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I think Apple has hurt themselves here with the delayed HomePod this holiday season. I bought an echo and Echo dot earlier this year when Amazon had a sale. What to se how they worked a started to setup home automation. I was hoping the HomePod would come out soon. I just got an Echo show for the kitchen. Amazon seems to be always improving Alexa. Don’t know what Apple is doing with Siri

Amazon is expanding the Alexa ecosystem faster than Apple is With Siri. Also from what Ihave seen with the Echo. The HomePod is way to expensive. I can get dots for $30 and put them in every room. A Echo Show is $179

Yes the HomePod seems to have a great speaker but a $350 I can’t put that in every room. I may buy one or two for special rooms but that leaves all the other rooms empty. It also has no display.
 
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convergent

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I think Apple has hurt themselves here with the delayed HomePod this holiday season. I bought an echo and Echo dot earlier this year when Amazon had a sale. What to se how they worked a started to setup home automation. I was hoping the HomePod would come out soon. I just got an Echo show for the kitchen. Amazon seems to be always improving Alexa. Don’t know what Apple is doing with Siri

Amazon is expanding the Alexa ecosystem faster than Apple is With Siri. Also from what Ihave seen with the Echo. The HomePod is way to expensive. I can get dots for $30 and put them in every room. A Echo Show is $179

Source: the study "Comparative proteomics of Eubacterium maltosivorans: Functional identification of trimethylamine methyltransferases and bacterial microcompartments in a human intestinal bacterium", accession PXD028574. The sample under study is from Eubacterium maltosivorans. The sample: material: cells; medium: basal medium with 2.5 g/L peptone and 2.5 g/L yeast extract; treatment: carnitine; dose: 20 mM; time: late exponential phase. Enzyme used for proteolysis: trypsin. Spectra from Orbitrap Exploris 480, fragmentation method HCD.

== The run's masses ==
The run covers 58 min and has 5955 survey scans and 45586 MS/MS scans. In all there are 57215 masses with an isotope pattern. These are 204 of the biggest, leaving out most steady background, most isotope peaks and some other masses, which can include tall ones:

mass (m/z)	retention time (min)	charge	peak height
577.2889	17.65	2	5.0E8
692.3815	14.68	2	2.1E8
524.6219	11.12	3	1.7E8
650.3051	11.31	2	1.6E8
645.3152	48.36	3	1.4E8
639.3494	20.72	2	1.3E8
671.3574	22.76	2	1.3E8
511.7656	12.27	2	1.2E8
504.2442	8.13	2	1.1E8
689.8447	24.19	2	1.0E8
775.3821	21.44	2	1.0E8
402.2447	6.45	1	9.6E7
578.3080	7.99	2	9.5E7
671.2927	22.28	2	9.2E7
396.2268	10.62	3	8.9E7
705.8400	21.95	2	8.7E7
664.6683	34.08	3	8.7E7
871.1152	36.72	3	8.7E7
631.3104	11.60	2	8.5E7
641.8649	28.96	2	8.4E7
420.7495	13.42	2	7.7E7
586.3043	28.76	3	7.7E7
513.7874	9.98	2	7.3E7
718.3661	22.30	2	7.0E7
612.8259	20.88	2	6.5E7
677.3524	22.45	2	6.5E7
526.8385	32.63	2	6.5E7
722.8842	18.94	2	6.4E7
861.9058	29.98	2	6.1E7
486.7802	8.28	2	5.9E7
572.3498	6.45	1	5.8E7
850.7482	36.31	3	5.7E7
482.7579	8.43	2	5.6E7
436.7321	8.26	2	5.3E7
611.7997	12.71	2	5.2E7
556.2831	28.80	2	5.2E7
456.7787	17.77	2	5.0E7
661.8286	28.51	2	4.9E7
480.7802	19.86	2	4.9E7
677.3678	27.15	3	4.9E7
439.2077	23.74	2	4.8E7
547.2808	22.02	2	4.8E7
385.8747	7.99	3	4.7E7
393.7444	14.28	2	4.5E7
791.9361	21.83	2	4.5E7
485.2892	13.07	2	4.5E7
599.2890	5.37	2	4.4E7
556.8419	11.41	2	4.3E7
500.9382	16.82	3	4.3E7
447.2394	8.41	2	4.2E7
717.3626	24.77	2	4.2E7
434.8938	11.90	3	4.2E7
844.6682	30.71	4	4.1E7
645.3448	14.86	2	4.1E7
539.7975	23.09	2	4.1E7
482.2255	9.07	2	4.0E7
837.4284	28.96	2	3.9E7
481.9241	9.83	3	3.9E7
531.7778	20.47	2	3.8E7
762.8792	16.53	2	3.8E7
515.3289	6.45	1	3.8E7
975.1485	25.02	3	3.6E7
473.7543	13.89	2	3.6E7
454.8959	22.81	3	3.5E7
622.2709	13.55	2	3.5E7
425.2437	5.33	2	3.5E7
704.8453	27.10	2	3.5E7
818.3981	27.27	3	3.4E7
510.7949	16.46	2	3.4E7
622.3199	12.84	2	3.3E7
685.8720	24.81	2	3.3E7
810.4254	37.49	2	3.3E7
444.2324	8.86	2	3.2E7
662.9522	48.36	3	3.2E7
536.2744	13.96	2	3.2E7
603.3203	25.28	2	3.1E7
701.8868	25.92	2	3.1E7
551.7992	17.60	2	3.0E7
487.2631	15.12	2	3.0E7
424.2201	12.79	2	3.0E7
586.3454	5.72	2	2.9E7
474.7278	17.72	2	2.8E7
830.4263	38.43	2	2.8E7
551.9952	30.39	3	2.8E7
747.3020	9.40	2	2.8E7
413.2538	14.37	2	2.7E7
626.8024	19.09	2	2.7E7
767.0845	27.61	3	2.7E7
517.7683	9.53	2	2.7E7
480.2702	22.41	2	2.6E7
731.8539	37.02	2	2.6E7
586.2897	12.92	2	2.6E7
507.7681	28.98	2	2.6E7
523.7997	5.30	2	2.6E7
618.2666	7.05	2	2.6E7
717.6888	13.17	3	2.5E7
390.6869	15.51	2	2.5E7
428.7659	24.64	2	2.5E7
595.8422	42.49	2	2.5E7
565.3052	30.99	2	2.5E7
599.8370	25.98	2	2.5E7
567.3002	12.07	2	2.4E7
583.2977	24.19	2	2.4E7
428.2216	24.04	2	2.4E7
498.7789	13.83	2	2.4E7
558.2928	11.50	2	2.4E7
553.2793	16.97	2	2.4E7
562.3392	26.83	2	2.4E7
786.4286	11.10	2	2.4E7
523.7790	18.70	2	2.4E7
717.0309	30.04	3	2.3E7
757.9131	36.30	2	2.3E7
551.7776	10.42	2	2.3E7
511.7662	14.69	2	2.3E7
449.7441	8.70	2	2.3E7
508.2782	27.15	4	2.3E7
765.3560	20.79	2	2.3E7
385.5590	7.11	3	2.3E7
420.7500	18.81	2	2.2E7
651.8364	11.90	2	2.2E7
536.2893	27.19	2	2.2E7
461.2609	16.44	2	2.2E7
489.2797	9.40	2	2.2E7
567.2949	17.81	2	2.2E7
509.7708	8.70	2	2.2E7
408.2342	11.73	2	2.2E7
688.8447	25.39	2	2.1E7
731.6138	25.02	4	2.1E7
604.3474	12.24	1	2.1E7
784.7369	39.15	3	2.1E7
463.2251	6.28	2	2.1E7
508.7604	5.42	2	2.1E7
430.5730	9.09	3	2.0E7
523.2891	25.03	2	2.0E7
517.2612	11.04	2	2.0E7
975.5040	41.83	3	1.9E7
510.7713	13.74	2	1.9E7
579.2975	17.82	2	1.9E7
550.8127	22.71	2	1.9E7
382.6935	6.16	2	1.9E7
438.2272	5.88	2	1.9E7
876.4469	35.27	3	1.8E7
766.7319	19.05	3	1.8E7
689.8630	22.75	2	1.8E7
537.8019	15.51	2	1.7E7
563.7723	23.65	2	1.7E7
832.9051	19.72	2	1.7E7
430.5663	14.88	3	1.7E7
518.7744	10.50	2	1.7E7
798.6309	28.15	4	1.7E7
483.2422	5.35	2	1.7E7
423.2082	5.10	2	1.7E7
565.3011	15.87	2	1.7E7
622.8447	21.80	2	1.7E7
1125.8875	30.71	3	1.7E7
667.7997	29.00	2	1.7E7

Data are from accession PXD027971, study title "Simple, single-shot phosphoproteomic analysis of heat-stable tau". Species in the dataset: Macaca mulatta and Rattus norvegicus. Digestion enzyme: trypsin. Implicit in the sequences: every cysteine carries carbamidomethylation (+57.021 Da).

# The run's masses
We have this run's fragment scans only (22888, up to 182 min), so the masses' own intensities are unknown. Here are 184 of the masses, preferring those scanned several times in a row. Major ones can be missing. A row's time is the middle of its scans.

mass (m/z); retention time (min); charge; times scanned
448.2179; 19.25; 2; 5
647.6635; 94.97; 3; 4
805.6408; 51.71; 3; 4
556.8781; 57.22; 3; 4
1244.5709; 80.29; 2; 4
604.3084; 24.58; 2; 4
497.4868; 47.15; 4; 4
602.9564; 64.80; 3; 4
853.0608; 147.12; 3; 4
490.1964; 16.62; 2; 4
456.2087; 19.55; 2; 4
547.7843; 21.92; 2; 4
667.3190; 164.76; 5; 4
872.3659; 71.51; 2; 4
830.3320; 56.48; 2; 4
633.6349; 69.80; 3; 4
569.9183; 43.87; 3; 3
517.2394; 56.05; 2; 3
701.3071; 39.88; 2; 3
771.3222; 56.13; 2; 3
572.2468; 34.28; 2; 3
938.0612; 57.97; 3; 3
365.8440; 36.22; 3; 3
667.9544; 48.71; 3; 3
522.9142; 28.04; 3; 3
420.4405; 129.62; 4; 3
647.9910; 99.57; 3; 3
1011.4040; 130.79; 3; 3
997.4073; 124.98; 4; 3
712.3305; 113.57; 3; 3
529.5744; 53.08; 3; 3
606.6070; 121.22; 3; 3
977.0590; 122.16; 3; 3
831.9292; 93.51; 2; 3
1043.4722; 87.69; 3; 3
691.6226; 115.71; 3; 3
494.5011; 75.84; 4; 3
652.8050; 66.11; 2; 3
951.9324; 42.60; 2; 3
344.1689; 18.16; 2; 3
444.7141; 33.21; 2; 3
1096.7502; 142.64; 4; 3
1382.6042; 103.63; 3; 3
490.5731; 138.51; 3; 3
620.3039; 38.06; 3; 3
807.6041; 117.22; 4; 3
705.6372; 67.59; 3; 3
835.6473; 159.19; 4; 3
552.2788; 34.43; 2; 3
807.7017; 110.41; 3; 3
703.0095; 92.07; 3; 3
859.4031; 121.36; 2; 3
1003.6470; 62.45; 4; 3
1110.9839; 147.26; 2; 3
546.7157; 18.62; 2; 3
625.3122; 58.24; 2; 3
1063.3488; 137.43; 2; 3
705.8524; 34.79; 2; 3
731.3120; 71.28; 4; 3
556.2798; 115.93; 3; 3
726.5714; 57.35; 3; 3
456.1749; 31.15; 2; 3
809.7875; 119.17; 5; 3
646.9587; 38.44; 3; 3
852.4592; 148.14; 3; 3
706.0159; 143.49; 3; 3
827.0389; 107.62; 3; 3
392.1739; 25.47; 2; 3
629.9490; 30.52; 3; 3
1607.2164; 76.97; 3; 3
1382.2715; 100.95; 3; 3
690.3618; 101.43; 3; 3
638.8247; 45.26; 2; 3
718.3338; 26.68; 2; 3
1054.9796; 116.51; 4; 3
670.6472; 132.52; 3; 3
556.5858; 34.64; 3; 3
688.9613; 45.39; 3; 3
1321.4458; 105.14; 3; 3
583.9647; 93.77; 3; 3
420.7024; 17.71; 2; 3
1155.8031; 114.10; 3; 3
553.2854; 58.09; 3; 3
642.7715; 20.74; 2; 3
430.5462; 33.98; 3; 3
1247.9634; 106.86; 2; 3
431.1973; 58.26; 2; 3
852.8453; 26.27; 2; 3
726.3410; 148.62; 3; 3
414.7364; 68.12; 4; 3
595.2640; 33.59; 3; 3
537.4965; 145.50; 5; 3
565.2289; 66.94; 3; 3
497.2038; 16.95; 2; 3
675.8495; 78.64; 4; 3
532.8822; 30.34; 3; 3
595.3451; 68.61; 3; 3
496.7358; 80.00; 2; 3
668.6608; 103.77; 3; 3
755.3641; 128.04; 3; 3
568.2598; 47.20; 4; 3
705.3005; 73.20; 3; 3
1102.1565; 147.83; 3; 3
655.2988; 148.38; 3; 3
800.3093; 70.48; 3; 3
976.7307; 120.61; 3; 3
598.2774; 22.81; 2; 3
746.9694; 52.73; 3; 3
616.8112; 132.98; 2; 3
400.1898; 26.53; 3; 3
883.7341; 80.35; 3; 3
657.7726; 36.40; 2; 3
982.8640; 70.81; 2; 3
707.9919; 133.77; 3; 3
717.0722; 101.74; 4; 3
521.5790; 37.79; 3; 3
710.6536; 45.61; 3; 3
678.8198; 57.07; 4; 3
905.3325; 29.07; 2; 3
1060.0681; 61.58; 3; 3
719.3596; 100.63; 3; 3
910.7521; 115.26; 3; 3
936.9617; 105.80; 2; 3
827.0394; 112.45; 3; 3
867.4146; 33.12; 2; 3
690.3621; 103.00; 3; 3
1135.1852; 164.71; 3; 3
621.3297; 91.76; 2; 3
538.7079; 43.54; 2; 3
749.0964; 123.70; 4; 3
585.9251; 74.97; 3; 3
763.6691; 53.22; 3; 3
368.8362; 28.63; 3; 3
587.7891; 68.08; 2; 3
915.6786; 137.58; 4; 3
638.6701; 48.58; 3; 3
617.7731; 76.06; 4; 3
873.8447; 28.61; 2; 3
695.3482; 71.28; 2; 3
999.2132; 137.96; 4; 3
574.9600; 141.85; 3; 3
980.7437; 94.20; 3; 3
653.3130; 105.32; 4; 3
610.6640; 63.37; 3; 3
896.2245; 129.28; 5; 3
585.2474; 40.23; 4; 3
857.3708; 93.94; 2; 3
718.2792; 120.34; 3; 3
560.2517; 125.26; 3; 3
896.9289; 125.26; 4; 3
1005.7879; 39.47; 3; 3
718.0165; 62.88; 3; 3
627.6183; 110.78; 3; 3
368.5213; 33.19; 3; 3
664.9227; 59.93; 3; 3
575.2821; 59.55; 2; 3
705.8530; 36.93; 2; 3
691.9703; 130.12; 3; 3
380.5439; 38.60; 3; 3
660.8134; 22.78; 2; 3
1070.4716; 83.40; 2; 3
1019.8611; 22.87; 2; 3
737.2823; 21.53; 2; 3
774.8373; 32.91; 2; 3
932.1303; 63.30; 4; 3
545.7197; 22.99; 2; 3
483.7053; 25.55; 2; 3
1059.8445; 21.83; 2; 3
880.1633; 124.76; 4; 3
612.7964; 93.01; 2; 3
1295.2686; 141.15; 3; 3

Yes the HomePod seems to have a great speaker but a $350 I can’t put that in every room. I may buy one or two for special rooms but that leaves all the other rooms empty. It also has no display.

Agree with all of your comments. This is an area where Apple is going to have a hard time being in their walled garden. Microsoft and Amazon are starting to work together to have Echo and Cortana talk to each other, and likely that will happen with Google as well (but you never know with them). Each assistant is better suited for certain things... Amazon's for home functions and shopping; Google for search; and Microsoft for office integration and personal agenda planning. Siri isn't best at anything. I've had many Siri enabled devices and rarely ever used it for anything. Now being more out of Apple world, I'm using these things more and more. I am using Bixby daily on my Note 8... I've used it more in 2 months than I used Siri in several years.